The Cyprus deposit scramble contagion spreads as Reuters reports that "Swiss banks would be required to "motivate" remaining U.S. clients to come clean to U.S. tax officials. If they failed to do so, confidential bank data would be forwarded to U.S. officials. The initial shipment of data from those banks would not include client names but, based on the data, U.S. officials would be able to submit a judicial aid requests to get the names of alleged tax evaders."
With Russia "Demanding Cyprus Out Of The Eurozone" Here Is A List Of Possible Russian Punitive ReprisalsSubmitted by Tyler Durden on 03/24/2013 12:06 -0400
As has been made abundantly clear on these pages since the breakout of the latest Cyprus crisis, the Russian policy vis-a-vis its now former Mediterranean offshore deposit haven-cum-soon to be naval base, has been a simple one: let the country implode on the heels of the Eurozone's latest humiliating policy faux pas, so that Putin can swoop in, pick up assets (including those of a gaseous nature, much to Turkey's chagrin) for free, while being welcome like the victorious Russian red army saving Cyprus from its slavedriving European overlords (a strategy whose culmination Merkel has very generously assisted with). Curiously there had been some confusion about Russia's "noble" motives in Cyprus (seemingly forgetting that in Realpolitik, as in love and war, all is fair). We hope all such confusion can now be put to rest following the clarification by Jorgo Hatzimarkakis, the German Euro deputy of Greek origin, who told Skai television on Sunday morning that Russia did not want Cyprus to stay in the eurozone.
The hallmark of human nature is adaptability. Faced with a changing environment, the human spirit and its social manifestations change in response. But once the human endeavor itself creates the environment, how can such adaptation be a simple exercise in instinct? Simply put, it cannot. Throughout all of this crisis, the global elites have displayed consistently worsening signs of decadence, psychopathic tendencies, and overall detachment from reality. And who can blame them? There has been no tap on the shoulder, no knock on the door, no raid on the office to indicate that anything is seriously wrong. Such is the contemporary reality we live in. People try to live their lives, to avert their eyes, to hide their children from the sight and effect of the monstrous cavorting of the elites. Perhaps a crazed fad for frugality will break out and suppress the urges of the elites. In the meantime, hide your valuables as well as you can, and treat your children with the sympathy they deserve. They are among the chief victims of our era’s unholy orgies of risk and corruption. Frugality or fragility? The choice is yours, as well as theirs.
A week of closed banks, depositor angst, and economic malaise is creating an increasingly vicious circle for Cyprus (and implicitly the European Union). As Die Welt notes, because the economic data of the tiny 'irrelevant' island could be considerably worse than previously thought (or forecast by Troika) thanks to the distortions created this week by bank closings, several people around the Troika said the exact amount of the bailout remains uncertain and could amount to EUR2bn more than expected. With the Troika capping their handout at EUR10bn of the current EUR17bn needed (and the deposit levy reportedly filling EUR6bn of that EUR7bn hole), the need for a bigger bailout - which seems increasingly likely - will fall on Cyprus banks' depositors (or taxpayers) leading to a hard-to-beat downward spiral. Simply put, the more deposits are pulled, the more deposits need to be confiscated; and with retailer stocks running low ("will last another 2-3 days") and cash-on-delivery demanded, the real economy will "have a problem if this is not resolved by next week."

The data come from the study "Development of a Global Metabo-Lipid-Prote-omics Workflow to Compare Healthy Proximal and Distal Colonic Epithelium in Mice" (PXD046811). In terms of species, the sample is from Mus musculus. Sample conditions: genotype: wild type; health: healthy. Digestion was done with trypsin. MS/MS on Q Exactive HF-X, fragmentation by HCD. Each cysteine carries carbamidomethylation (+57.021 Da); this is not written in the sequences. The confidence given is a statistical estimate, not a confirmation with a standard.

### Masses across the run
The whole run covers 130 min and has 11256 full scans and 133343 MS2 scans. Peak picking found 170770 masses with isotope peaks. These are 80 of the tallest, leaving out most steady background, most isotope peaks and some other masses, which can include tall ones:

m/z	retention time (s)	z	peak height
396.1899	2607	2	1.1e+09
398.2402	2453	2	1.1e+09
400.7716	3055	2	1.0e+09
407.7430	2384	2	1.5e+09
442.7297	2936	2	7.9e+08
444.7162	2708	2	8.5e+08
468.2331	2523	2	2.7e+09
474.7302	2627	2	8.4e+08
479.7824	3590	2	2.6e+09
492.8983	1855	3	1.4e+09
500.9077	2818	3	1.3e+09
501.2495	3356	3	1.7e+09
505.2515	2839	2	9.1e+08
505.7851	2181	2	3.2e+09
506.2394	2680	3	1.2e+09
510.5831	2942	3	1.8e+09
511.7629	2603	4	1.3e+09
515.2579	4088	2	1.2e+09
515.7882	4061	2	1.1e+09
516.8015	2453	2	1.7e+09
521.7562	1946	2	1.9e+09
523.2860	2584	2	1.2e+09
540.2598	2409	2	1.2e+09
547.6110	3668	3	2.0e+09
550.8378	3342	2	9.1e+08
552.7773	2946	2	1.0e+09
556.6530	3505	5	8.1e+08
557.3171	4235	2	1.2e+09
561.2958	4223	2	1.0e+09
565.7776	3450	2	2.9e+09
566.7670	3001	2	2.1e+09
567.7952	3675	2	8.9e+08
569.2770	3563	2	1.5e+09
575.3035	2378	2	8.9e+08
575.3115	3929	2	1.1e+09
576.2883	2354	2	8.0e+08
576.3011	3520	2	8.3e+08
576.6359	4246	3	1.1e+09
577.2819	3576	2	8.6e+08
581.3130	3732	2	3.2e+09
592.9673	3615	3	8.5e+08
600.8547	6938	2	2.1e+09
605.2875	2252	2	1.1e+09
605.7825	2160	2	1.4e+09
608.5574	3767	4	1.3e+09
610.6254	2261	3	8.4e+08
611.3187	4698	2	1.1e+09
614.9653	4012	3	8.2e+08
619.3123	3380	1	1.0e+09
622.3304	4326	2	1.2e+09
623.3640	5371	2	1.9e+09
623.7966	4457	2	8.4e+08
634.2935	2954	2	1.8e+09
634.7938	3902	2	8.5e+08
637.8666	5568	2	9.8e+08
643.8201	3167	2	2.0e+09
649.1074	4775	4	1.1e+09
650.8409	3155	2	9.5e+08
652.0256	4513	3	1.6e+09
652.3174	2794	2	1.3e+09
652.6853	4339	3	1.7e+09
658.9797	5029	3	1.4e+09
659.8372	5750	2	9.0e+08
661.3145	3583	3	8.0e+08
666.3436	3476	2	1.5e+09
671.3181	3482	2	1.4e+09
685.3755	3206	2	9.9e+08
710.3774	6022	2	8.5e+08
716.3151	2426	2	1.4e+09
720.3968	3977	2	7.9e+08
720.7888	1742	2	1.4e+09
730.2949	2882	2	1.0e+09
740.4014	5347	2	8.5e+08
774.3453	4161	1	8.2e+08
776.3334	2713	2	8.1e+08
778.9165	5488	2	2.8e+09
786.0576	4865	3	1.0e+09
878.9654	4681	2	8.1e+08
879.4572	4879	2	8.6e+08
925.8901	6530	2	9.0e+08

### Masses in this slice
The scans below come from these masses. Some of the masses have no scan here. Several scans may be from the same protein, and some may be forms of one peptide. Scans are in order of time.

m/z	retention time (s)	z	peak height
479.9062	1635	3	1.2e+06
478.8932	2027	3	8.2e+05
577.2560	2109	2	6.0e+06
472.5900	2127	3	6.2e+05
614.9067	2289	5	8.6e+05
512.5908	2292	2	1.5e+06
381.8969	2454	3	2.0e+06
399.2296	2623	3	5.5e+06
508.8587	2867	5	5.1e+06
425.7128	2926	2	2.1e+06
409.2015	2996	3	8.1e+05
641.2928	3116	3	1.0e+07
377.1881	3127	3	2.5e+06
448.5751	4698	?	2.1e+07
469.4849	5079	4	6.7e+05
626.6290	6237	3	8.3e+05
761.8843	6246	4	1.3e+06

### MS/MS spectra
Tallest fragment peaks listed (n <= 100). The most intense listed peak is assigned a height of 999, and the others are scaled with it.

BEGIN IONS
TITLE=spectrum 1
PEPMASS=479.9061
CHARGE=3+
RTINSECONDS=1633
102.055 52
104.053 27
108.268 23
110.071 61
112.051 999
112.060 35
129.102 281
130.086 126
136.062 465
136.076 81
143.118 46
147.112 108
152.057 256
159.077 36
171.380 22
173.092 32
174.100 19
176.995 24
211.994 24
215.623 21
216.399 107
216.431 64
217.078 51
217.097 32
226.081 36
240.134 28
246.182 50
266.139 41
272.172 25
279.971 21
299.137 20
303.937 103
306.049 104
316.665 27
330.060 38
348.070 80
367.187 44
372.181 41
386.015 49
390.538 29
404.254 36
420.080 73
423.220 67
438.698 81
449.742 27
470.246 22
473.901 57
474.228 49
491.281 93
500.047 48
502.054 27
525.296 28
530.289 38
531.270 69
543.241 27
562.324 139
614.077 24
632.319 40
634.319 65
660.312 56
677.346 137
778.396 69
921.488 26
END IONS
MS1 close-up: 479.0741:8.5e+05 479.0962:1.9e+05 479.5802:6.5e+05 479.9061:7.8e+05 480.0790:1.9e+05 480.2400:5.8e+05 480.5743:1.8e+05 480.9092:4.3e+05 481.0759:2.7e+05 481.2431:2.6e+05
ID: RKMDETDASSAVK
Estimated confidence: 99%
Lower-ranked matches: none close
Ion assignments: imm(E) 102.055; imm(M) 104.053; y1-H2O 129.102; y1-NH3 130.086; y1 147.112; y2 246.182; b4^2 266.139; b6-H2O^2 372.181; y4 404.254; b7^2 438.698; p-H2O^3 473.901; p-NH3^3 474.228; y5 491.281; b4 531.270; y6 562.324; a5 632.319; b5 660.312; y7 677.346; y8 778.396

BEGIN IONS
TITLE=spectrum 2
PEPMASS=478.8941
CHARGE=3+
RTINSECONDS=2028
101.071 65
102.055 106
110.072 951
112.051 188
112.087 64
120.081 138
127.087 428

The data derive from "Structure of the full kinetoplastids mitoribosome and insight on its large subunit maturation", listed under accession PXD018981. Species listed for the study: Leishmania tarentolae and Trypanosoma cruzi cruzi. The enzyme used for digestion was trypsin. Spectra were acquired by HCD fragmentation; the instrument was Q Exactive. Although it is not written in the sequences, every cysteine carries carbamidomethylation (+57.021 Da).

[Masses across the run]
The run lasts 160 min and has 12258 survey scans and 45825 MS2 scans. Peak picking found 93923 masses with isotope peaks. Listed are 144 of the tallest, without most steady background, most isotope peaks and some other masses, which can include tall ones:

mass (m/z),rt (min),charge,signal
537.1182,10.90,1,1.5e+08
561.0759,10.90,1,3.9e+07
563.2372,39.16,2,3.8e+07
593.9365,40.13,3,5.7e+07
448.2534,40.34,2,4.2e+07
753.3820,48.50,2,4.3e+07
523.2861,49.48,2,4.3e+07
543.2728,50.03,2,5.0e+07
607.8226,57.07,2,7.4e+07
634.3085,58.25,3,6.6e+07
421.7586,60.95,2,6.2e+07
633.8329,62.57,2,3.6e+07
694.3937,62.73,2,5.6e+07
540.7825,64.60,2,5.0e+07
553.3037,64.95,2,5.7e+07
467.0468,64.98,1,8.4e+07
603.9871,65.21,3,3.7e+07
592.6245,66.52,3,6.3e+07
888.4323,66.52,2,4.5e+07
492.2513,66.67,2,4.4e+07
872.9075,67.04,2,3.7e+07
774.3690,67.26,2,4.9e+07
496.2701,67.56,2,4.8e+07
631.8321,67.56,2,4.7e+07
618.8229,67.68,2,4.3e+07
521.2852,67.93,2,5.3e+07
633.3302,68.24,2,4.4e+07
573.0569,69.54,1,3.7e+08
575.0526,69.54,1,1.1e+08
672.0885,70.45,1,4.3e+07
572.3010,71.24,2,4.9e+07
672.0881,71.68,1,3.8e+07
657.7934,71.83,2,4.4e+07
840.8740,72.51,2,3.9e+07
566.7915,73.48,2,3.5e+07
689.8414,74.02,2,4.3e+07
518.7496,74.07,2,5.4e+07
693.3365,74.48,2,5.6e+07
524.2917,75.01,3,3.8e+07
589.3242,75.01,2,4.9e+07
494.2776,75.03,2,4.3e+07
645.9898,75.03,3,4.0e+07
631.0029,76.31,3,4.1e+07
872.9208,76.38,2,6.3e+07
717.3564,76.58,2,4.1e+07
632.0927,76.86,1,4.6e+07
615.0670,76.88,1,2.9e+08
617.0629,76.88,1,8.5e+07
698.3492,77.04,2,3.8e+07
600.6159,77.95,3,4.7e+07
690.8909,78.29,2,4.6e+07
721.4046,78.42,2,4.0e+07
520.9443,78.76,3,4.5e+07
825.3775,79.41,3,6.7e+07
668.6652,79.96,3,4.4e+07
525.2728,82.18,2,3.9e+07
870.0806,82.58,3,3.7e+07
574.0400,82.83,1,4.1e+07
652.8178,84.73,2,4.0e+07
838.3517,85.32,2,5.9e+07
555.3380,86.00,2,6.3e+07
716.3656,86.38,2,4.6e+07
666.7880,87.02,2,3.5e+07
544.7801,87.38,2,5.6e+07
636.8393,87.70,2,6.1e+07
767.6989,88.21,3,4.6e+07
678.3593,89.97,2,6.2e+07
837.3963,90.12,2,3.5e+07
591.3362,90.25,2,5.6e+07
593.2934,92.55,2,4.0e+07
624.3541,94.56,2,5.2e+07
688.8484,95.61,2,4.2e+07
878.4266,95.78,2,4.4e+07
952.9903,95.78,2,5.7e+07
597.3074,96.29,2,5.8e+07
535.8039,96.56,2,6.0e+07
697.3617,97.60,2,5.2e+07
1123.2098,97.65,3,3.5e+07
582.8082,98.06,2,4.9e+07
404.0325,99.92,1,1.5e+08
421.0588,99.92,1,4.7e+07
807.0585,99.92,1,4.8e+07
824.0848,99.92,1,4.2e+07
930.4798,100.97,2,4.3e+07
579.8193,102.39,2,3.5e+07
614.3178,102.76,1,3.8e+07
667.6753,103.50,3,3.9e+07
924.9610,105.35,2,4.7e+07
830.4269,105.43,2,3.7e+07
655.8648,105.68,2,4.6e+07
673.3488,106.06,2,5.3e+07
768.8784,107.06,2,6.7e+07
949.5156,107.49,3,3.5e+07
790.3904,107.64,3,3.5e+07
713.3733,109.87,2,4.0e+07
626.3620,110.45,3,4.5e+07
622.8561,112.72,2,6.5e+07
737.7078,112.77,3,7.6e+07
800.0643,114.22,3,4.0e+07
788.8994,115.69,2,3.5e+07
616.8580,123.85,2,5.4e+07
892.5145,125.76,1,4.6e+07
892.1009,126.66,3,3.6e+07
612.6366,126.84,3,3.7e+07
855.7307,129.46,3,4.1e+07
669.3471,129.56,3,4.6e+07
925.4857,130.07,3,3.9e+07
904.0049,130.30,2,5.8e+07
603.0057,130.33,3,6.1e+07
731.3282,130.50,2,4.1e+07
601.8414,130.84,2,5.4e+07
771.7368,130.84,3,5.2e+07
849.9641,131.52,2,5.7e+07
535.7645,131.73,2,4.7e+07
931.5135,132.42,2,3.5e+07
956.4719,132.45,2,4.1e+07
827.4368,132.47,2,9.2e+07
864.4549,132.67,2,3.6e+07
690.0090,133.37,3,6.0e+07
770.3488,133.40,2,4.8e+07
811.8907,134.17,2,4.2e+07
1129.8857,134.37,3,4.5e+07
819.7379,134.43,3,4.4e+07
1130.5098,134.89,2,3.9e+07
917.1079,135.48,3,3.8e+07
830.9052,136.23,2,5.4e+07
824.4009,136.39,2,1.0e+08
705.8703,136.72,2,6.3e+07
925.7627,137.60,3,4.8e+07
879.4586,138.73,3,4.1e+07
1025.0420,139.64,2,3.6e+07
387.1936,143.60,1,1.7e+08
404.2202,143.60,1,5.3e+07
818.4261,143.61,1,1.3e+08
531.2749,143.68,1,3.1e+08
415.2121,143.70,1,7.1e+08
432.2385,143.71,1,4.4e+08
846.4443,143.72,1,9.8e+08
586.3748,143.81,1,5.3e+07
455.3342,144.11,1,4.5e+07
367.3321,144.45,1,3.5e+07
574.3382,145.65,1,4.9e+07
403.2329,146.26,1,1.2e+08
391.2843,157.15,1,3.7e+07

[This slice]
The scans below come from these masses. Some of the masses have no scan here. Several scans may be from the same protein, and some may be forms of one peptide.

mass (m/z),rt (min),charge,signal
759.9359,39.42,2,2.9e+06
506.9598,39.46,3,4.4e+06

The Cyprus 2013, like any other event, can be thought in political and economic terms. Politically, I can see two dimensions. The first dimension belongs to the geopolitical history of the region, with the addition of the recently discovered natural gas reserves - should Russia eventually obtain a bailout of Cyprus (as we write, this does not seem likely) against a pledge on the natural gas reserves or a naval base, a new balance of power will have been drafted in the region, with Israel as the biggest loser. The second political dimension relates exactly to Kreditanstalt and the imposition of direct political conditions upon which the 'bailout' is given. Economically, Cyprus 2013 is worse than the KreditAnstalt and Argentina 2001 crises because it has an element of confiscation and two broken promises that were absent in the latter. If you look at the case of Argentina 2001, you will realize that it was a pretty clean bet - earn 20% p.a. vs. the probability of losing 2/3rds of capital. If you thought that the probability of default of the Argentine government was beyond four years, you would play the bet with a chance of winning it. What are depositors of Euros faced with today? Anything but a clean bet! They don’t know what the expected loss on their capital will be, because it will be decided over a weekend by politicians who don’t even represent them. In light of all this, I can only conclude that anyone still having an unsecured deposit in a Euro zone bank should get his/her head examined!
What does it take for the Spanish "first amendment" journalistic override to kick in? Apparently, in the case of local media leader El Pais, putting up the following in print: "Merkel, como Hitler, ha declarado la guerra al resto del continente, ahora para garantizarse su espacio vital económico." For the Spanish-challeneged this translates as follows: "Merkel, like Hitler, has declared war on the rest of the continent now to secure their economic living space." Ah yes, the touchy verboten topic of German "Lebensraum" - its invocation, and ostensibly the unflattering Merkel comparison (seen so often in Greece) were enough to get the article by Juan Torres López in the Andalusia version of El Pais titled simply enough "Alemania contra Europa" taken down.